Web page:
As Andrew Dewdney noted in the Editorial to [E]dition 4 titled 'Post-critical Museology', it has been through the mixed methodology and practice of Tate Encounters as a transdisciplinary, embedded project, defined by critical reflexivity, that 'we have crept up on this larger and more abstract politics of culture not through polemic, but through the embedded and engaged process of 'narrating ourselves' within and towards the institution. Our stock of research practices have developed from the continuing encounter with the institution, what it is to be there, how that feels, how we engage, what responses we receive.'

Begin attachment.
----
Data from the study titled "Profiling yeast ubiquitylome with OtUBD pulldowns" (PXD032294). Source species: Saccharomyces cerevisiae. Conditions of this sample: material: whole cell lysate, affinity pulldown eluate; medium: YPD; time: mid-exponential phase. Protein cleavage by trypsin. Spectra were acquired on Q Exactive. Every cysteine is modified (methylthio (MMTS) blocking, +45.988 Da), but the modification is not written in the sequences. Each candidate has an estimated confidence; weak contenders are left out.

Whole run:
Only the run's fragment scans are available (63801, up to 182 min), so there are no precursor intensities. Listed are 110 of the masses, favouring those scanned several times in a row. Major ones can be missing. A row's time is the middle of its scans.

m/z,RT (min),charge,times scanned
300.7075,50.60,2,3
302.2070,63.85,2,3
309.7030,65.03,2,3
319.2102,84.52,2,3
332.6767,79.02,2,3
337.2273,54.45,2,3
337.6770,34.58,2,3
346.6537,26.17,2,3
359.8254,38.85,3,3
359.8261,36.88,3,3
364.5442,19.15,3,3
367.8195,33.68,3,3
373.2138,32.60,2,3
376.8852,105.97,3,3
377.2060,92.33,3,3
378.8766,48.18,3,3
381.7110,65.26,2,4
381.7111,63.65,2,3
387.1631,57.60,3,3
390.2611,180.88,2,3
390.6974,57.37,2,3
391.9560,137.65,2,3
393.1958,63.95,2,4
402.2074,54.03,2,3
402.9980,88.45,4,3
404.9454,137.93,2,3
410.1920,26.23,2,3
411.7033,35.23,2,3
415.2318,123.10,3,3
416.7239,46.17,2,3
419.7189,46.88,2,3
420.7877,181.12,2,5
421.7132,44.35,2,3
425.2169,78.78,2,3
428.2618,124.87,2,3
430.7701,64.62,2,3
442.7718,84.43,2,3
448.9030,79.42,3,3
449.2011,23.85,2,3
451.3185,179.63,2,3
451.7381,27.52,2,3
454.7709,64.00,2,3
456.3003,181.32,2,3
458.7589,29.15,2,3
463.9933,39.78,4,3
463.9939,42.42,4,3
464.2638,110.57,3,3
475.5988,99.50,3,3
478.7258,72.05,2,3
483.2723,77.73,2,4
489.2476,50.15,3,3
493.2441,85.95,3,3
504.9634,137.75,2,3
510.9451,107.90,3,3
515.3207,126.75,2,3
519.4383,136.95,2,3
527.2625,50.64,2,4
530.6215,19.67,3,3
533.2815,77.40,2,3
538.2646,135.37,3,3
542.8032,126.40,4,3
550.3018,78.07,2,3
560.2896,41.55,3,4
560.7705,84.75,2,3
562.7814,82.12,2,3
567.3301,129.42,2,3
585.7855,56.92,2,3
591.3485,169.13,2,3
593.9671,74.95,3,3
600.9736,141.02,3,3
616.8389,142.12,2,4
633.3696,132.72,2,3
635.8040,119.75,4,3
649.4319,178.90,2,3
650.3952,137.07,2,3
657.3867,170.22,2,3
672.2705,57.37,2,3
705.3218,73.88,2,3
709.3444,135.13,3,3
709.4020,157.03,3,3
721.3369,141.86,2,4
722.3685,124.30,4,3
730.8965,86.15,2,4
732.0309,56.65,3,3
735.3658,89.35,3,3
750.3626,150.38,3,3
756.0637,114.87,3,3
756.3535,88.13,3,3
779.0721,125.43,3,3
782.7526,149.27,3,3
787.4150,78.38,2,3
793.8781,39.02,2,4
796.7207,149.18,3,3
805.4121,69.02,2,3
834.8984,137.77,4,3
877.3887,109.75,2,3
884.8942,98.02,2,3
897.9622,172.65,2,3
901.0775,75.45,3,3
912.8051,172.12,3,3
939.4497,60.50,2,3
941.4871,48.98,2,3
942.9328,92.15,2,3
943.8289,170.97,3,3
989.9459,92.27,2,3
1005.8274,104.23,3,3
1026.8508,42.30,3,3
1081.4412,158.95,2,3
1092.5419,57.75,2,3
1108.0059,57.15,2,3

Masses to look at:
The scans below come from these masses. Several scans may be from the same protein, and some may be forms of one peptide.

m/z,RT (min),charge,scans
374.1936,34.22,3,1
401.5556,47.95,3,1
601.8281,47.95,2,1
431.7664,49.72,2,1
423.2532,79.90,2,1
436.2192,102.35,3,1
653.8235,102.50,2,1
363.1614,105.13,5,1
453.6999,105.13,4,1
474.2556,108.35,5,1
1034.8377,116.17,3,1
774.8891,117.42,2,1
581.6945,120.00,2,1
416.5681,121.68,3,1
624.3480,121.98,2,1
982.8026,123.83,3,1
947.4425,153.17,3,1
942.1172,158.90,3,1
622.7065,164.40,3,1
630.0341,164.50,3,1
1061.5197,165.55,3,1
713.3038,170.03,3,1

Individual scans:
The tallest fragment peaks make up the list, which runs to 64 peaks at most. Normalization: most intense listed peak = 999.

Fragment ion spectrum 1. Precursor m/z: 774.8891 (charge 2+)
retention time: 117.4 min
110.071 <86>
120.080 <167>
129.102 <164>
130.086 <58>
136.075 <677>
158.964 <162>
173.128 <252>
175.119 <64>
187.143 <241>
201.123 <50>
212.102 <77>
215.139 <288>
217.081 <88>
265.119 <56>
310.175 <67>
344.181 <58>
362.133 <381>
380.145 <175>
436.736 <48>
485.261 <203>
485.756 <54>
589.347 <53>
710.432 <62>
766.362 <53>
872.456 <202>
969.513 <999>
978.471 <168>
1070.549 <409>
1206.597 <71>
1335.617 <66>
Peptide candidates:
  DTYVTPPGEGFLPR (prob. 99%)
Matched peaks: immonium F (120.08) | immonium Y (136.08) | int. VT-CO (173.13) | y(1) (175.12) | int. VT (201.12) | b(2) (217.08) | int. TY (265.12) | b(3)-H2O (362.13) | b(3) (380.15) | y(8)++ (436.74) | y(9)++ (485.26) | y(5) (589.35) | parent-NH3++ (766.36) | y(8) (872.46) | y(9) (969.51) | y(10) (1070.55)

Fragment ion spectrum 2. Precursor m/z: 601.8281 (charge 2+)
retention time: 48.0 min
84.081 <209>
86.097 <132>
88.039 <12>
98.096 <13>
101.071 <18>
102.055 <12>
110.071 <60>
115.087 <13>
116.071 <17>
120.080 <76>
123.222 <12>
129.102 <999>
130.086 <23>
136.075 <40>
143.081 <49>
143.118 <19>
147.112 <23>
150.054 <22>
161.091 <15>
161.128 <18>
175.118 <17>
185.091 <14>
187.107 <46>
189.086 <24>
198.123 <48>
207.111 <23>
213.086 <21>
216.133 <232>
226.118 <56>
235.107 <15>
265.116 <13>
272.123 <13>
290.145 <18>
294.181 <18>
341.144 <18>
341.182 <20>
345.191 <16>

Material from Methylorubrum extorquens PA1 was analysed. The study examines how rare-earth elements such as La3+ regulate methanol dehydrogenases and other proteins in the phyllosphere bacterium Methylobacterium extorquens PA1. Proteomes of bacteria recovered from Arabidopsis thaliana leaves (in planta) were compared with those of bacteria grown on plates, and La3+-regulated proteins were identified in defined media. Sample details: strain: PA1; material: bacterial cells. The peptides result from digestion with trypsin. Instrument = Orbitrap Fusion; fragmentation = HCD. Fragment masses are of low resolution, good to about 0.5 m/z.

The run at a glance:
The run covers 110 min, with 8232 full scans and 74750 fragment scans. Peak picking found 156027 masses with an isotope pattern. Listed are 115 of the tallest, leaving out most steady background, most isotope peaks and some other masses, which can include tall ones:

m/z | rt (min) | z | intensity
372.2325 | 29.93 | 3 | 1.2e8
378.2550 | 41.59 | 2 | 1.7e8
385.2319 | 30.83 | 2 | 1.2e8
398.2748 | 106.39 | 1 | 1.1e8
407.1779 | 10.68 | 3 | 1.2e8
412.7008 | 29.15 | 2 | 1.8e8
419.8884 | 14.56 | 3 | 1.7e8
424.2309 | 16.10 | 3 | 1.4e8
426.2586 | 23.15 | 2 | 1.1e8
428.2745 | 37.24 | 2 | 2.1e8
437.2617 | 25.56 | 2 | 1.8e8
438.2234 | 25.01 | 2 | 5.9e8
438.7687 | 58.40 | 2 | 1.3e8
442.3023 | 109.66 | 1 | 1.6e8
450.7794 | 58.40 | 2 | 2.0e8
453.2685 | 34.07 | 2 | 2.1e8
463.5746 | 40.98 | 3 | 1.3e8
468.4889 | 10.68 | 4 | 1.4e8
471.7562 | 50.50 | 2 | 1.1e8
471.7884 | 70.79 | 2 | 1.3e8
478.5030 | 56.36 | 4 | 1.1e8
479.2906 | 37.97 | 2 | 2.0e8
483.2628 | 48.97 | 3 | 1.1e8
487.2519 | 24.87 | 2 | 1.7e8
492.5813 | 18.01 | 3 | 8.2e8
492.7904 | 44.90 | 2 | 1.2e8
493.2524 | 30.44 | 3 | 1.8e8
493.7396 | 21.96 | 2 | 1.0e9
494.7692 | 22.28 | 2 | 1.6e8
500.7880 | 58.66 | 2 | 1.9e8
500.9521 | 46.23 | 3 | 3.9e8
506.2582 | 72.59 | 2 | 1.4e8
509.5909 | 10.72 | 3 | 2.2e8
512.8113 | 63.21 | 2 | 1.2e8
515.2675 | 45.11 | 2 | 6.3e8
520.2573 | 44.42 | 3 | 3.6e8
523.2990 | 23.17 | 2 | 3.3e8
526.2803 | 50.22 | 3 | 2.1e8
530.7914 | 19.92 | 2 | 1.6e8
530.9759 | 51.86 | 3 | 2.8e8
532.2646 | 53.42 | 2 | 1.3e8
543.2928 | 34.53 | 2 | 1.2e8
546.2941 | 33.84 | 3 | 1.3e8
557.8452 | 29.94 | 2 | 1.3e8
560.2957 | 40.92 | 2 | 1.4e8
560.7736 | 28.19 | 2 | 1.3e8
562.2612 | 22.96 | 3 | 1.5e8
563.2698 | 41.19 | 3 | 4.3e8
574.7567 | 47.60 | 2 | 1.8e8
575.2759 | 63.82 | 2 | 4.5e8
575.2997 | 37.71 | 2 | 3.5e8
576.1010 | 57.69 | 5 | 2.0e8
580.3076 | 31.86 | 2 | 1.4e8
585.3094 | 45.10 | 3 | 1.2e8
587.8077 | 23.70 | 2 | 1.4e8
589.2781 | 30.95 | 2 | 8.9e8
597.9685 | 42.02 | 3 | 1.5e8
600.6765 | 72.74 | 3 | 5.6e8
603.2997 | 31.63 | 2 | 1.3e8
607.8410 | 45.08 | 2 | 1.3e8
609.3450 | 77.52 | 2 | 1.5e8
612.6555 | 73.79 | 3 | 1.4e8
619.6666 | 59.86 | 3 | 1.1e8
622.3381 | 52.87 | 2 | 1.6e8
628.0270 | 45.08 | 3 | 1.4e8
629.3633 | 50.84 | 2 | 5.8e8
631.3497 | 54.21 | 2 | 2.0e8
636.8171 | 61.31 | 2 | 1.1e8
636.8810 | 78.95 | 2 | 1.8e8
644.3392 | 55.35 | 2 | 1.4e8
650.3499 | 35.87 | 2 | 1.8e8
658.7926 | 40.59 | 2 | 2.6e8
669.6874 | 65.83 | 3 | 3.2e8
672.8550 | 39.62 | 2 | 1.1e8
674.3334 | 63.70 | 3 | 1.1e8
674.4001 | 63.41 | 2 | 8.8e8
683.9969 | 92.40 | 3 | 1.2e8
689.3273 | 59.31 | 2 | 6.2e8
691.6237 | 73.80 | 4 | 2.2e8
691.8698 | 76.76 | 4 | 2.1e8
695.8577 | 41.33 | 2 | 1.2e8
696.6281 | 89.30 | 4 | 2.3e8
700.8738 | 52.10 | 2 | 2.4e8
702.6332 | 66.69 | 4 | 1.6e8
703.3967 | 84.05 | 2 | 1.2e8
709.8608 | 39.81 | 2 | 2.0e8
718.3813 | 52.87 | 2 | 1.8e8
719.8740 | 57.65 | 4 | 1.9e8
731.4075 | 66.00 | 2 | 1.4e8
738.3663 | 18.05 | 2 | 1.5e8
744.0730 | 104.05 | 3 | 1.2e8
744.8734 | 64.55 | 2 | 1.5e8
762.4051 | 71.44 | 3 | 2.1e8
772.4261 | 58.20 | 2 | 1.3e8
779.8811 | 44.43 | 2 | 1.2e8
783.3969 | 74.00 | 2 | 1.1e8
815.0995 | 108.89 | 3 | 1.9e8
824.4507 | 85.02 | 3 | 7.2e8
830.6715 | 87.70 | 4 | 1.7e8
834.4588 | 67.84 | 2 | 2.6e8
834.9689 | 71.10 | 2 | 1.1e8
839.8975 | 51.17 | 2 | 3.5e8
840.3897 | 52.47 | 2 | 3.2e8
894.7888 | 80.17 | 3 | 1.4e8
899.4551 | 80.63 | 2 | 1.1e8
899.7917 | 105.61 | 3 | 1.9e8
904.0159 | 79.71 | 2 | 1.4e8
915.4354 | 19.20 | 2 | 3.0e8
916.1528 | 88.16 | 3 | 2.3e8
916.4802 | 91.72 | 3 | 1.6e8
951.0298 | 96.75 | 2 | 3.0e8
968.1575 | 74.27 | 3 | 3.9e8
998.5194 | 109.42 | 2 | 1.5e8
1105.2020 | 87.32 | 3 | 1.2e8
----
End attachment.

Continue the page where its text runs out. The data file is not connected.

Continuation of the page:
It is from a position within Tate Britain also that Silaja Suntharalingam contributes her paper 'Tate Triennial 2009: Positioning Global Strategies at Tate Britain' which discusses how the museum is grappling with the issues of Britishness, nationalism, migration and identity within a political and cultural arena of debate around multiculturalism, diversity and the global. As Suntharalingam acknowledges in her introduction, her paper is subject to values she has adopted through her position of work at Tate Britain (now located in the Development Department), but equally draws on her first hand experience of working in the Education department and being closely networked to the Tate Encounters project and the Cross-cultural programme. As an exhibition, Tate Britain's triennial is aimed at putting the spotlight on the contemporary condition of British art, but in the hands of the external curator Nicolas Bourriaud the 2009 Triennial also came to represent a provocative intervention into discussions of what constitutes and defines the category of British art, and by implication Britishness. As Suntharalingam notes: 'For Bourriaud, contemporary British art at this moment is defined by an alternative form of modernity which supercedes postmodernism. In his definition, artists are no longer bound to cultural roots, singular artistic practices or linear histories, but rather free to to roam across boundaries and practices, locating their work in fluid 'cross-cultural, cross-border negotiations', which he defines using a new term 'altermodern'. The key points of the manifesto [Bourriaud on the 'altermodern'] are that "Multiculturalism and identity is being overtaken by creolisation: Artists are now starting from a globalised state of culture" and "Artists are responding to a new globalised perception. They traverse a cultural landscape saturated with signs and create new pathways between multiple formats of expression and communication." '